The workletter must specify exactly who is responsible for paying for the TIs and how much will be paid. In some cases, the landlord will agree to a “turnkey” TI where all costs are absorbed by the landlord for the initially agreed upon improvements. Leases commonly provide a tenant improvement allowance stated in an amount per square foot rented and in this case the landlord pay the allowance and the tenant pays for all improvements. The workletter must outline exactly what the allowance can be used for such as planning, permits, and construction, as well as what can not be upgraded with the funds from the allowance, often items such as telecommunication wiring, trade-specific fixtures, and equipment.

Work Delays

This portion of the workletter should address exactly what happens if the facility is not ready for tenant occupation by a defined move in date. Usually the landlord does not have any financial liability because of late delivery and the lease normally remains in effect during any delays. If the delay is caused by the tenant, there is no reduction in rent due. However, the tenant should pay close attention to workletter clauses regarding delays and negotiate a better outcome if the delay in work is not their fault. There may be consequences negotiated into the workletter that result in contractor penalties or rent abatement if the delays are in no way caused by tenant delays or tenant requested changes of scope.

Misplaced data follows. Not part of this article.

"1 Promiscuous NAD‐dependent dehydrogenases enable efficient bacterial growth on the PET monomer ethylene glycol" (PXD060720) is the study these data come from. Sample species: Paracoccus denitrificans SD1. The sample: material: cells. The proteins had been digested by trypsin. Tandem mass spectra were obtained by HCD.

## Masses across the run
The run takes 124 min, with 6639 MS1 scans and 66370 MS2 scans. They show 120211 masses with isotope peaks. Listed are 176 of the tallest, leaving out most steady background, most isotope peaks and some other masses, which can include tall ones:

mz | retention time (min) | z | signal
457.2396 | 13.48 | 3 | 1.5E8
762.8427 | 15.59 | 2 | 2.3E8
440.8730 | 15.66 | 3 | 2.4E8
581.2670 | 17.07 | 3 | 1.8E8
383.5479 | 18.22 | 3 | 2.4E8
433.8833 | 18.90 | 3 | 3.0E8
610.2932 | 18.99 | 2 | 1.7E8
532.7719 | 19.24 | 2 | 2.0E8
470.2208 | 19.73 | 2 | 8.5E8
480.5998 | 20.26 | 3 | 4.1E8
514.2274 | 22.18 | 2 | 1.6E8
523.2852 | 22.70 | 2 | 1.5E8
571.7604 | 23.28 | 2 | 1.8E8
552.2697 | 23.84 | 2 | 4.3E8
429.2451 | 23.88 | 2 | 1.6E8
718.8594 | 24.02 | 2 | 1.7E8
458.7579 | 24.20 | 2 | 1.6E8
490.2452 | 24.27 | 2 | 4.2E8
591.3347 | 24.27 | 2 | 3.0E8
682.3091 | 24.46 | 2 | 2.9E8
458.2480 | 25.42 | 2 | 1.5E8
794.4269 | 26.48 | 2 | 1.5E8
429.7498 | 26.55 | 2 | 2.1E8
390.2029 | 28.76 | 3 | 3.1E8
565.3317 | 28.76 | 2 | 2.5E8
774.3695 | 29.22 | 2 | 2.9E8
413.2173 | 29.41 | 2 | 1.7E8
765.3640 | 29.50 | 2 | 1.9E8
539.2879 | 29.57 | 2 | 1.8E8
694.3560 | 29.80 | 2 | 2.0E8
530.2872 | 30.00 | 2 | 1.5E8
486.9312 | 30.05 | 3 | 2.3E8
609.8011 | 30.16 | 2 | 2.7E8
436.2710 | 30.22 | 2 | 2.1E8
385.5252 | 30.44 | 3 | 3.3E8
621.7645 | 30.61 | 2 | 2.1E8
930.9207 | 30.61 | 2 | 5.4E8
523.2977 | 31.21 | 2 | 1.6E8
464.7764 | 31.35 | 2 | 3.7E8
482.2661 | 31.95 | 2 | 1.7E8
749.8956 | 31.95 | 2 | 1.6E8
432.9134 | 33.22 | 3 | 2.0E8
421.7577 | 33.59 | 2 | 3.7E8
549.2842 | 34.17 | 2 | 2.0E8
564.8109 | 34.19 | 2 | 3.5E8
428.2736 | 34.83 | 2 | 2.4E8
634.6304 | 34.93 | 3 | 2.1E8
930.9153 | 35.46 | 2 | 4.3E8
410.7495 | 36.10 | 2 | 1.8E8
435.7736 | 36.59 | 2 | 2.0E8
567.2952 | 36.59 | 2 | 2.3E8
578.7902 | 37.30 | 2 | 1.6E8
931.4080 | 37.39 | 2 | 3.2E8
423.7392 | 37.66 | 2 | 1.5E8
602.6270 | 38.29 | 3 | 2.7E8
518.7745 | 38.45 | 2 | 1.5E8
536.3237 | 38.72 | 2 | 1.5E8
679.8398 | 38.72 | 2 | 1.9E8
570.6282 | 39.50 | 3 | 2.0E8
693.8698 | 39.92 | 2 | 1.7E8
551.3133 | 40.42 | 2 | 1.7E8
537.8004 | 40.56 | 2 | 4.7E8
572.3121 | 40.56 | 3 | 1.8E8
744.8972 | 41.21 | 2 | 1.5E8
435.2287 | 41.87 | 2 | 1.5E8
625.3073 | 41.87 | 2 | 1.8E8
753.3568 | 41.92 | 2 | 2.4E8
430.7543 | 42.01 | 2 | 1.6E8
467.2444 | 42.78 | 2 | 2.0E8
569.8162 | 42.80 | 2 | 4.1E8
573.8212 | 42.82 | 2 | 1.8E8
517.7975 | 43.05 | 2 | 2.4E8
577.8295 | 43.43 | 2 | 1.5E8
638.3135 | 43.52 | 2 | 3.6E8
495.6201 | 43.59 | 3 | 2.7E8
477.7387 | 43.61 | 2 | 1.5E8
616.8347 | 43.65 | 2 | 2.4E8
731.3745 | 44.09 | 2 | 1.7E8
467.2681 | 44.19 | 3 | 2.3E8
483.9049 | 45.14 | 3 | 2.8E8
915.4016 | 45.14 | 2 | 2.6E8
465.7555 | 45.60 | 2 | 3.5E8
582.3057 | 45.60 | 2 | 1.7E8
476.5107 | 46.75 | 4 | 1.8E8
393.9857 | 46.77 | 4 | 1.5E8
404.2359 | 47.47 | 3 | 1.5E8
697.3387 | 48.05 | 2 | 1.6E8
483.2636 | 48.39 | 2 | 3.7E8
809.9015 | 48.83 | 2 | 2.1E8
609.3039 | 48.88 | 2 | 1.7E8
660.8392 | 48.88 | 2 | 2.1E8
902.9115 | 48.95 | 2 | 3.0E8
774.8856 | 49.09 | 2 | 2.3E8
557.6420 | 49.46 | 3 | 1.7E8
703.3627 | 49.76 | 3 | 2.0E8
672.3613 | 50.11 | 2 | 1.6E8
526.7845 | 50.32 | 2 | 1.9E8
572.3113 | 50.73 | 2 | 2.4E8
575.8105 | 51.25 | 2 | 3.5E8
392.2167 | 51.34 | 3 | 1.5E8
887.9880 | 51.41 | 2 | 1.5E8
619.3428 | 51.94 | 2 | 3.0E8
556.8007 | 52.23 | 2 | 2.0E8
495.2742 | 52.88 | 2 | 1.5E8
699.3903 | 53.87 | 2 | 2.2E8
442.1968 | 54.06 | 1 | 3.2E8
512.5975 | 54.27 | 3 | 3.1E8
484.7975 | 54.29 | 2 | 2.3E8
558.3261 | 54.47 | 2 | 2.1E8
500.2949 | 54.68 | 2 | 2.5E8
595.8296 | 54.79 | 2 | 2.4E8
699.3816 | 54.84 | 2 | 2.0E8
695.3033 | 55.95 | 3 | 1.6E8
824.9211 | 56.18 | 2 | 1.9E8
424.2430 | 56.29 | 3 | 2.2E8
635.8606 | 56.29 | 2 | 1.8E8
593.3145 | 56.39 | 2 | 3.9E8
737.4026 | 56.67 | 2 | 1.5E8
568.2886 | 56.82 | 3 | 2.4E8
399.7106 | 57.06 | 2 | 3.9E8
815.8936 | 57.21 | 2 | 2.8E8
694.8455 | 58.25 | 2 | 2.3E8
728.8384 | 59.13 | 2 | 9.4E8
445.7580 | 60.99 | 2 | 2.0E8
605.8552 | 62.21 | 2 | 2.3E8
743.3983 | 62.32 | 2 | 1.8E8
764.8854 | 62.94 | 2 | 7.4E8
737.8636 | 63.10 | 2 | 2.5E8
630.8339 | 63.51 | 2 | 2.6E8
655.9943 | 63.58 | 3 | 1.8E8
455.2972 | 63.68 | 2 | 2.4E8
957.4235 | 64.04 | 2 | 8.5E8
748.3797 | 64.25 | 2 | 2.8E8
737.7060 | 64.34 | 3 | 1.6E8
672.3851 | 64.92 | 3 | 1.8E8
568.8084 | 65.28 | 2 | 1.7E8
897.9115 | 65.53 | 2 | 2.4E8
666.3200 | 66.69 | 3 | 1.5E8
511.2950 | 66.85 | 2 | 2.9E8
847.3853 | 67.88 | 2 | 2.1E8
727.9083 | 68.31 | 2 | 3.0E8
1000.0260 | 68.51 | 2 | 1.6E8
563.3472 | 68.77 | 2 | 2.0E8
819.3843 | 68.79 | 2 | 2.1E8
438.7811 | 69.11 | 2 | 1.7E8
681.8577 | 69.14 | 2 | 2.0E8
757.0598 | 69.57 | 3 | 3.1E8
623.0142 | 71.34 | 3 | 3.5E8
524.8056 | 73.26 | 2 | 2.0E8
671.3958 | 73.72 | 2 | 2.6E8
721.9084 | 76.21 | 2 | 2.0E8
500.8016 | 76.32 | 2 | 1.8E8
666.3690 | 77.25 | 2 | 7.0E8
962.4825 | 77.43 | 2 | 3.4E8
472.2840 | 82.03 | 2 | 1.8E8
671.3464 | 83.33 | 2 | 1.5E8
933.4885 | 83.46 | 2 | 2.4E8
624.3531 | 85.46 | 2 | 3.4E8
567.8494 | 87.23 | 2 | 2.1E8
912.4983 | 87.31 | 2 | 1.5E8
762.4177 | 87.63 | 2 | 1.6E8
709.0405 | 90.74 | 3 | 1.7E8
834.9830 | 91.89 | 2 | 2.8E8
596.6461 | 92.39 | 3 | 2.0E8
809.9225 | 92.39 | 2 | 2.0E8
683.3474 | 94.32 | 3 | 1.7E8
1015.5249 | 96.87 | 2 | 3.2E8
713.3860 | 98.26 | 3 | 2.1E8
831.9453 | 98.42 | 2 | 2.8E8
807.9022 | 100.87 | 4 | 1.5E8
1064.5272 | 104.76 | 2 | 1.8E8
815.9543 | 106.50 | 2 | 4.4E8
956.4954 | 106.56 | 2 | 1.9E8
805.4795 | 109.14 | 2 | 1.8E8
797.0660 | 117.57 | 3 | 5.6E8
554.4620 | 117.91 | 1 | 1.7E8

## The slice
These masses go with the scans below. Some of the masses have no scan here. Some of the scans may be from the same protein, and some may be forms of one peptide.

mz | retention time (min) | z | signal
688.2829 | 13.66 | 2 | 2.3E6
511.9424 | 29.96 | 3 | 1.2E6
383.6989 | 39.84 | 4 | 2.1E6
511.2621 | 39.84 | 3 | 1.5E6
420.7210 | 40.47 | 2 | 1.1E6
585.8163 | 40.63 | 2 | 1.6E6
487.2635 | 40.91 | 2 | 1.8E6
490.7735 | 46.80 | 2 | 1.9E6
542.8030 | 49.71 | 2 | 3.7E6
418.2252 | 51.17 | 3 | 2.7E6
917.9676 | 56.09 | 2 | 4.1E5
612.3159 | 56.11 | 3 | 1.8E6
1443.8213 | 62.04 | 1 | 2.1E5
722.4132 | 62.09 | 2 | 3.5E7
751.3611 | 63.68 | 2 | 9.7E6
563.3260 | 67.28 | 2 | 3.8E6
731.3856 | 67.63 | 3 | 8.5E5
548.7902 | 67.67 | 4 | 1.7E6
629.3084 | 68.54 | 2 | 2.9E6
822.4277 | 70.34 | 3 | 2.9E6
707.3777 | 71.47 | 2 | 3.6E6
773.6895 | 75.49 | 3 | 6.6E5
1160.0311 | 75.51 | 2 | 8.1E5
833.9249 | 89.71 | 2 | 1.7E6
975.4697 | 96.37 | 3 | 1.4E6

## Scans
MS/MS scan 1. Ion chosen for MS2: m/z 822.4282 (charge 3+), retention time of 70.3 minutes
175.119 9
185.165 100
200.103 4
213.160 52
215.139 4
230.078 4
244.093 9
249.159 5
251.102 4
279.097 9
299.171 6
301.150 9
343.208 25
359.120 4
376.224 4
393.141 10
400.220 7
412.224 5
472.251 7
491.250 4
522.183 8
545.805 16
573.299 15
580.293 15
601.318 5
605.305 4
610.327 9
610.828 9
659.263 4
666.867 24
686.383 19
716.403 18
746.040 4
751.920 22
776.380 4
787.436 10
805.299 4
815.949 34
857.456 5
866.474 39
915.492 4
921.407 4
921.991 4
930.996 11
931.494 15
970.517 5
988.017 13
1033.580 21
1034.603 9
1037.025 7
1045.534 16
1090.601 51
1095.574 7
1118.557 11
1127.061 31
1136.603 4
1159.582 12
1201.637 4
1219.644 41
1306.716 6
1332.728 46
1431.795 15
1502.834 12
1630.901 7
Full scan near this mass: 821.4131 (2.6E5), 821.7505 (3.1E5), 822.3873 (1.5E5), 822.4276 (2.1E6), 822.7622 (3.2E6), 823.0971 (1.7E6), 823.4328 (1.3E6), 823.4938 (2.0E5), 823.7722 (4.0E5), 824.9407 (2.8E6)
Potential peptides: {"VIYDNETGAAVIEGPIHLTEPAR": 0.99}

This is one of the areas that a good tenant representative will take the lead on assist you. Understanding the 'norm" in your are is important to make sure you get as much of an Office Space Tenant Improvement allowance as possible.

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Lease Negotiations , Office Leasing Tips , Office Rental , Tenant Representation

Video: 3 Biggest Mistakes Office Tenants Make When Looking for Office Space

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Check out our newest video presentation of the 3 biggest mistakes tenants make when looking for office space.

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Miami Office Space , Office Leasing Tips , Office Space Negotiations , Tenant Representation , Video

What is Your Landlord Hiding in the Fine Print?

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When you are considering leasing an office warehouse space or any space for that matter, you want to go in to it with eyes wide open.  The following will help you understand what to consider and hopefully help make your experience with leasing space a better one!

 Students of history recall the stories of the landlord abuse that occurred in the late 1800’s/early 1900’s when tenant farming, mining towns and tenant exploitation were common.  Fortunately, these situations have been largely extinguished in the US, but adversarial feelings between landlord and tenant remain.  Is landlord abuse prevalent today when leasing space? Are they truly ogres? Or does the modern media sensationalize a few occurrences to feed this perception?

 In our experience, most landlords are reasonable and fair. However, since they know the tools of the trade, often they get the upper hand in the lease agreement and structure contracts to their advantage.  Many tenants, surprised by requirements of their lease after they move in, develop an “us vs. them” attitude.